Rising injury rates linked to nursing shortage

JCAHO cites injuries, sick time as key indicators

Employee injury rates are gaining attention as one sign of nurse staffing problems. As concerns rise over a growing nursing shortage, employee health professionals have an unprecedented opportunity to link patient safety with worker safety.

Those links already have been acknowledged by the Joint Commission on Accreditation of Healthcare Organizations in Oakbrook Terrace, IL. Staffing has been a factor in about one-quarter of all sentinel events that result in patient death or injury, the Joint Commission revealed in a landmark report. The report cited a poor work environment, including mandatory overtime and difficult physical demands, as contributing to low satisfaction and high turnover among nurses.1

The new Joint Commission staffing effectiveness standard, which became effective in July 2002, puts employee health at the forefront of this issue. Hospitals must collect data on two human resource indicators and two patient outcomes indicators. Staff injuries on the job and sick time are two possible human resource indicators.

"The work environment is the intersection of all things," says Katherine Kany, RN, senior policy fellow at the American Nurses Association in Washington, DC. "When you have a safe work environment, everybody benefits."

Meanwhile, research is emerging that connects low staffing with worker injury. In a study of 22 hospitals, researchers at the University of Pennsyl-vania School of Nursing found that work climate, including staffing, was even more strongly associated with needlestick injuries than safety devices.2 "The take-home message is that staffing impacts worker safety as well as patient safety," says Sean Clarke, RN, PhD, associate director of the university’s Center for Health Outcomes and Policy Research. "If we’re trying to make hospitals better, safer places, we need to look at both [issues]."

Further research is under way on the relationship between staffing, musculoskeletal disorders, and overall injuries. Employee health professionals can look at their own data to uncover links between staffing and injuries, suggests Pat Stone, PhD, RN, assistant professor at the Columbia University School of Nursing in New York City. "This is a unique opportunity to use [employee health] data to demonstrate the effect they’re having on a larger [picture]. Your data are outcome data that we’re using," she says to EHPs. "We’re using your data in a different way."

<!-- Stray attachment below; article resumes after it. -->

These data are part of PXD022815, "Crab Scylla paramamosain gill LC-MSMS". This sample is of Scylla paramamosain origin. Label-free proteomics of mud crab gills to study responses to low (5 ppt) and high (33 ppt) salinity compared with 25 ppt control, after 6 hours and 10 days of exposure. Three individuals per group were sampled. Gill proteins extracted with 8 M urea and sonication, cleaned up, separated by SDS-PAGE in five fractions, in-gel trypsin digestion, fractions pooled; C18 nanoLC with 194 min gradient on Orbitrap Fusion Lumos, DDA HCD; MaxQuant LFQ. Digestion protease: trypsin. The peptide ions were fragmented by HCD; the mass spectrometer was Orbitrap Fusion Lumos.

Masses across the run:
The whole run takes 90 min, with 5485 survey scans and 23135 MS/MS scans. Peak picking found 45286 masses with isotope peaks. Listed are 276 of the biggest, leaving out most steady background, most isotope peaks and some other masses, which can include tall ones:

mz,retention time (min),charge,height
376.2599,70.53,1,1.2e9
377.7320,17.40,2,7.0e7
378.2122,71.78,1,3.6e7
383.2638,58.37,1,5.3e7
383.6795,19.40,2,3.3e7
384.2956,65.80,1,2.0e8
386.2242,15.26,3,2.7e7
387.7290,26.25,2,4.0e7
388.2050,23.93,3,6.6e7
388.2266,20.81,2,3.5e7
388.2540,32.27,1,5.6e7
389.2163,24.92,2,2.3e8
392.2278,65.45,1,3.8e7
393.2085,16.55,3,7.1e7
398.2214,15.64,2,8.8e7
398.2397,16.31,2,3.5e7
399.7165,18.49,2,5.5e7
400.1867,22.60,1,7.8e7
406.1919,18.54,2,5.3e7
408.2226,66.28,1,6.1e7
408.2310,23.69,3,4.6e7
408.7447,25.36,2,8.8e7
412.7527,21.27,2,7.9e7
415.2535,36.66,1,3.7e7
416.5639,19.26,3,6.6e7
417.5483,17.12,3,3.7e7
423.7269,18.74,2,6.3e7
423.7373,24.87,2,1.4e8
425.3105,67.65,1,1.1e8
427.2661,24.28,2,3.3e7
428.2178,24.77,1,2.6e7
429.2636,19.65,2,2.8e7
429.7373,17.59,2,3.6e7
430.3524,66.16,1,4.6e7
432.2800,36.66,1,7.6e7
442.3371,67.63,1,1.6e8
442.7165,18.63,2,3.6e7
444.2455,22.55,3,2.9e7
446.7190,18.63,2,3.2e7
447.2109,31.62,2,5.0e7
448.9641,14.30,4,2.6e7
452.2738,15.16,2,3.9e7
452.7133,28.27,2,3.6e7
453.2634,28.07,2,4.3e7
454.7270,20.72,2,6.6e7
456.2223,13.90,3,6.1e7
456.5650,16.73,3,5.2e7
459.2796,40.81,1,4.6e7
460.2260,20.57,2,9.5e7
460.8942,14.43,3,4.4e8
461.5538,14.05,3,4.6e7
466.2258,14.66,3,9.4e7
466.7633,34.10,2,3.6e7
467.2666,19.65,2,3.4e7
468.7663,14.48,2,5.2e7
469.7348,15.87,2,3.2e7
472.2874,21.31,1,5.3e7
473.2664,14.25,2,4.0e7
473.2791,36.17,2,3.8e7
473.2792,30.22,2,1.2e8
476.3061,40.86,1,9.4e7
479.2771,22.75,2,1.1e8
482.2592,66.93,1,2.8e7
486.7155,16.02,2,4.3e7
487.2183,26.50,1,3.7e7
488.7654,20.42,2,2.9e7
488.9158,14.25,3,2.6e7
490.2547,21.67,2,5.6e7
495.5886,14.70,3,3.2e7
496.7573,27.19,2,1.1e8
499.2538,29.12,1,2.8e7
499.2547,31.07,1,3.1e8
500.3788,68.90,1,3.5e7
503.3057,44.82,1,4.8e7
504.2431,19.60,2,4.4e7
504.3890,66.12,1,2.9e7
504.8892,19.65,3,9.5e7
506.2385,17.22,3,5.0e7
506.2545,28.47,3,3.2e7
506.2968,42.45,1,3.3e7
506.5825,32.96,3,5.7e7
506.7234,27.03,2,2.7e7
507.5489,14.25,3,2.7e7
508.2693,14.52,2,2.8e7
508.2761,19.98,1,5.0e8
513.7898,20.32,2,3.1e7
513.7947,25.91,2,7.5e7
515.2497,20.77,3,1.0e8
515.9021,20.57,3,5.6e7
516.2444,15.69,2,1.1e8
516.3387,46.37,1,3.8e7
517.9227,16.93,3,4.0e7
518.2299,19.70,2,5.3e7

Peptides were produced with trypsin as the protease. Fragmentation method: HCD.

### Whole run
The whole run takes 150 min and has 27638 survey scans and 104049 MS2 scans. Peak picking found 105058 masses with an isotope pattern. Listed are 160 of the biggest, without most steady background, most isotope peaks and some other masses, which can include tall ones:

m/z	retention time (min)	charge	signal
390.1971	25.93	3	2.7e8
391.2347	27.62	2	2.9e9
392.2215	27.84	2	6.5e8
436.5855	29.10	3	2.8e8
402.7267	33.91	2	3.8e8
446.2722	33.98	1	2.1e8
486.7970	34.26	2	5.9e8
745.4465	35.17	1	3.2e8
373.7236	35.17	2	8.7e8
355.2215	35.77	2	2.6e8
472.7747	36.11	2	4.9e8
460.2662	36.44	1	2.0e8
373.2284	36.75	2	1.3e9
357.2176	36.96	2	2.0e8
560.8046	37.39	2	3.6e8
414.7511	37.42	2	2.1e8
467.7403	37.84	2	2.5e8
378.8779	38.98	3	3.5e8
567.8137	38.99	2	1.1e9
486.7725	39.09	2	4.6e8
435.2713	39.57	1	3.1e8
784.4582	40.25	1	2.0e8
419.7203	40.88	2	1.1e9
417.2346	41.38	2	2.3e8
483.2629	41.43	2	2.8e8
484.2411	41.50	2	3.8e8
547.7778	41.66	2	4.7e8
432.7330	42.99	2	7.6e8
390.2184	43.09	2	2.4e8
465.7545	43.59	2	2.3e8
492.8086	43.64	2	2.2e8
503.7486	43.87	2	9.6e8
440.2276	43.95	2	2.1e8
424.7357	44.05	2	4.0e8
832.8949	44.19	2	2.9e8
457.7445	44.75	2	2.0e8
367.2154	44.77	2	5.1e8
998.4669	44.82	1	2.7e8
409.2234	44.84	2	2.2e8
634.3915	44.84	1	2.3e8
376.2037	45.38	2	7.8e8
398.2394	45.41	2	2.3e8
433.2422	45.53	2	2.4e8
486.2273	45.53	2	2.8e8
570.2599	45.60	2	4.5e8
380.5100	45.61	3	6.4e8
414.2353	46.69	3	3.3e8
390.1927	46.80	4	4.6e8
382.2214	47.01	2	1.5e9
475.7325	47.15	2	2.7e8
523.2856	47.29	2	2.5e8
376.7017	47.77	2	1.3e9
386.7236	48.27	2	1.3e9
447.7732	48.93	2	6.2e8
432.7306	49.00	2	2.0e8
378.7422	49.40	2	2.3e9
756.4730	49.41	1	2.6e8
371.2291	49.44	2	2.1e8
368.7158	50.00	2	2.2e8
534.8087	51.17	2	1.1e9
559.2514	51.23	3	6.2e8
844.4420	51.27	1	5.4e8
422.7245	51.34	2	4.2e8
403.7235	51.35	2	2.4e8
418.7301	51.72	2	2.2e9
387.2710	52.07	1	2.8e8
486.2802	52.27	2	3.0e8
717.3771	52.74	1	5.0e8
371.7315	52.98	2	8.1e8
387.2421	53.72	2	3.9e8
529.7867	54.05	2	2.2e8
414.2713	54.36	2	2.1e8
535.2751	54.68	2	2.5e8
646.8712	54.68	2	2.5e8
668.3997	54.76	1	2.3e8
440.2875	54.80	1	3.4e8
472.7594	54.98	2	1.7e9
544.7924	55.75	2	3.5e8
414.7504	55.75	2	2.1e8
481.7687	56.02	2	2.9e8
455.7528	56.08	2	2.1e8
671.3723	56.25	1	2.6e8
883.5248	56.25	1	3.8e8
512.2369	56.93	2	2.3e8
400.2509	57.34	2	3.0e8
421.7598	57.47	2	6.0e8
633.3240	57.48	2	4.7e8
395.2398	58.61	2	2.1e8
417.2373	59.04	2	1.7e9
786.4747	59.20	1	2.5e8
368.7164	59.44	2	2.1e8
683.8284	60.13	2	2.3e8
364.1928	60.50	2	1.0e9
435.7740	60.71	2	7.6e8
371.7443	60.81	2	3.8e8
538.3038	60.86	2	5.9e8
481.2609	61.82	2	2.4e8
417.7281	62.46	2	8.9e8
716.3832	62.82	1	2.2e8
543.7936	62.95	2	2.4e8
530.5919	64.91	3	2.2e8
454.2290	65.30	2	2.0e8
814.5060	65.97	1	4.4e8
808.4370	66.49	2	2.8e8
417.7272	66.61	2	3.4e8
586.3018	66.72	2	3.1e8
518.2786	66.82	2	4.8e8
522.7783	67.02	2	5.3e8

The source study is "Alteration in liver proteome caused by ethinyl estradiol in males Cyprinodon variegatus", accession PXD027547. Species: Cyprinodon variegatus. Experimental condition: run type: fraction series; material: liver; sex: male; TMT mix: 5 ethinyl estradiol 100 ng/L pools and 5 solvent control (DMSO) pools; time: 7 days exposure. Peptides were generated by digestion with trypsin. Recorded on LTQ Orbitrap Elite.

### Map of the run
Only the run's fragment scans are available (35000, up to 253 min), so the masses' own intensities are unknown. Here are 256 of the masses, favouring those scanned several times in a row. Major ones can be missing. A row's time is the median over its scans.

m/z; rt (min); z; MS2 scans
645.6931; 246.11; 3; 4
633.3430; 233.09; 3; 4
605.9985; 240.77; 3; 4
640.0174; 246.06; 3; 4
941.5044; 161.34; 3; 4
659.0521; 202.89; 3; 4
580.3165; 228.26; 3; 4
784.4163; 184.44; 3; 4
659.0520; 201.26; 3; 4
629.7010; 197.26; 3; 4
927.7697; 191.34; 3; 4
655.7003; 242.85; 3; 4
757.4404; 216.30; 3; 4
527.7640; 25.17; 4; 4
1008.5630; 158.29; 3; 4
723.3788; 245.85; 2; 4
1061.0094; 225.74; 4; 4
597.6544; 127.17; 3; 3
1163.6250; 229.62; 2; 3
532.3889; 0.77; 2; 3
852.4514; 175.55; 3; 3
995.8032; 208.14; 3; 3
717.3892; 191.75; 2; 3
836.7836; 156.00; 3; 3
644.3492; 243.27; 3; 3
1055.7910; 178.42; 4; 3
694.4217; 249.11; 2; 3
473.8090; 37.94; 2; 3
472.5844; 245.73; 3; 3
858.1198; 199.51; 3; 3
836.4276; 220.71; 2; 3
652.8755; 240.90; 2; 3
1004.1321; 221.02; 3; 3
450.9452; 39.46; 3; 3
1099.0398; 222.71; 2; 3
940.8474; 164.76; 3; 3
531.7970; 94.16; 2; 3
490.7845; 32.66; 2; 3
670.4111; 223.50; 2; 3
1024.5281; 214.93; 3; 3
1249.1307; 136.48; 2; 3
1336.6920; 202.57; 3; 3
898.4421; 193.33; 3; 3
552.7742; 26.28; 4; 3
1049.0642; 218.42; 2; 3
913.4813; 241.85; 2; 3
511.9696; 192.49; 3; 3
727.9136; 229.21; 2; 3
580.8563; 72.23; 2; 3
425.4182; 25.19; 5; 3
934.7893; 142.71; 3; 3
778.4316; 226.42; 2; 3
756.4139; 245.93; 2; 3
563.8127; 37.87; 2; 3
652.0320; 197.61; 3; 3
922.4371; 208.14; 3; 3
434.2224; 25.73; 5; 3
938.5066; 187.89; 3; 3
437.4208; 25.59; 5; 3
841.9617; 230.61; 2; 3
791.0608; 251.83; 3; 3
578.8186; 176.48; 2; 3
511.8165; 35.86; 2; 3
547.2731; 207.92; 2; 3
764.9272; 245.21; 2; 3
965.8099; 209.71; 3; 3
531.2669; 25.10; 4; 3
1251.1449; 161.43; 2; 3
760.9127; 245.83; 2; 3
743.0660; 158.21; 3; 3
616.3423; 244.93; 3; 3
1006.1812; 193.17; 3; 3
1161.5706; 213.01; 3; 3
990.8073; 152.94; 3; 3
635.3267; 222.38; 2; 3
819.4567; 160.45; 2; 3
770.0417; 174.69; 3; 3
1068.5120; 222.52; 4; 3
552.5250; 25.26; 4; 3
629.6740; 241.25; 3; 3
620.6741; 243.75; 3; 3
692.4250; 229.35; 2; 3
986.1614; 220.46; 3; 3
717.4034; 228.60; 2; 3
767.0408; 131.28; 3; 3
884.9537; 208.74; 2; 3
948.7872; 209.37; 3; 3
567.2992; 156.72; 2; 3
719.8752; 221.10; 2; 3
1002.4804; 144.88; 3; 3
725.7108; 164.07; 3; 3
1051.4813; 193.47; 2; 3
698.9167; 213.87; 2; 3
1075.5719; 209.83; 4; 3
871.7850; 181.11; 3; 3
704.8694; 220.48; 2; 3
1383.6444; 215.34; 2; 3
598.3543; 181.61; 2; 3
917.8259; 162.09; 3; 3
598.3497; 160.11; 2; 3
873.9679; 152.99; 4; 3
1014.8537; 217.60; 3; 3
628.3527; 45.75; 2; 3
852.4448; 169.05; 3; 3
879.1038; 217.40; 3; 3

Stone’s research parallels the new performance data requirements of the Joint Commission. She and her colleagues have enrolled 77 hospitals across the country to look at nursing care per patient day, licensed staff per patient day, nursing satisfaction and perception of the work climate, as well as patient outcomes and employee injury rates. The focus is on the intensive care units of the hospitals.

The Joint Commission staffing effectiveness standard states, "The hospital provides an adequate number of staff members whose qualifications are consistent with job responsibilities." Performance indicators are the method for tracking compliance with that standard.  In a streamlined accreditation process set for 2004, the Joint Commission will track individual patients and interview staff and physicians to determine compliance.

"Over time, [hospitals should] see if there is a relationship between staffing levels and patient outcomes," says Charlene Hill, Joint Commis-sion spokeswoman. "If there is, they should make the necessary corrections and continue to track it and see if they made the correct changes."

Stone’s research will look at the impact of deep cost cutting at hospitals, comparing data from before and after the Balanced Budget Act of 1997. In the three years of her study, concerns have grown about the nursing shortage, mandatory overtime, and understaffing.

This year, California became the first state to set minimum nurse staffing ratios. The ratios vary by unit. For example, in intensive care, the ratio is one nurse for two patients. In general medical/surgical, the ratio will be one nurse for every five patients.

Meanwhile, six states (Maine, Maryland, Minne-sota, Oregon, New Jersey, and Washington) have passed laws that ban or limit mandatory overtime.

The issue isn’t just staffing, Stone says. "It’s organizational climate, leadership, staffing, and overall working conditions. Staffing is an important component but not the only component."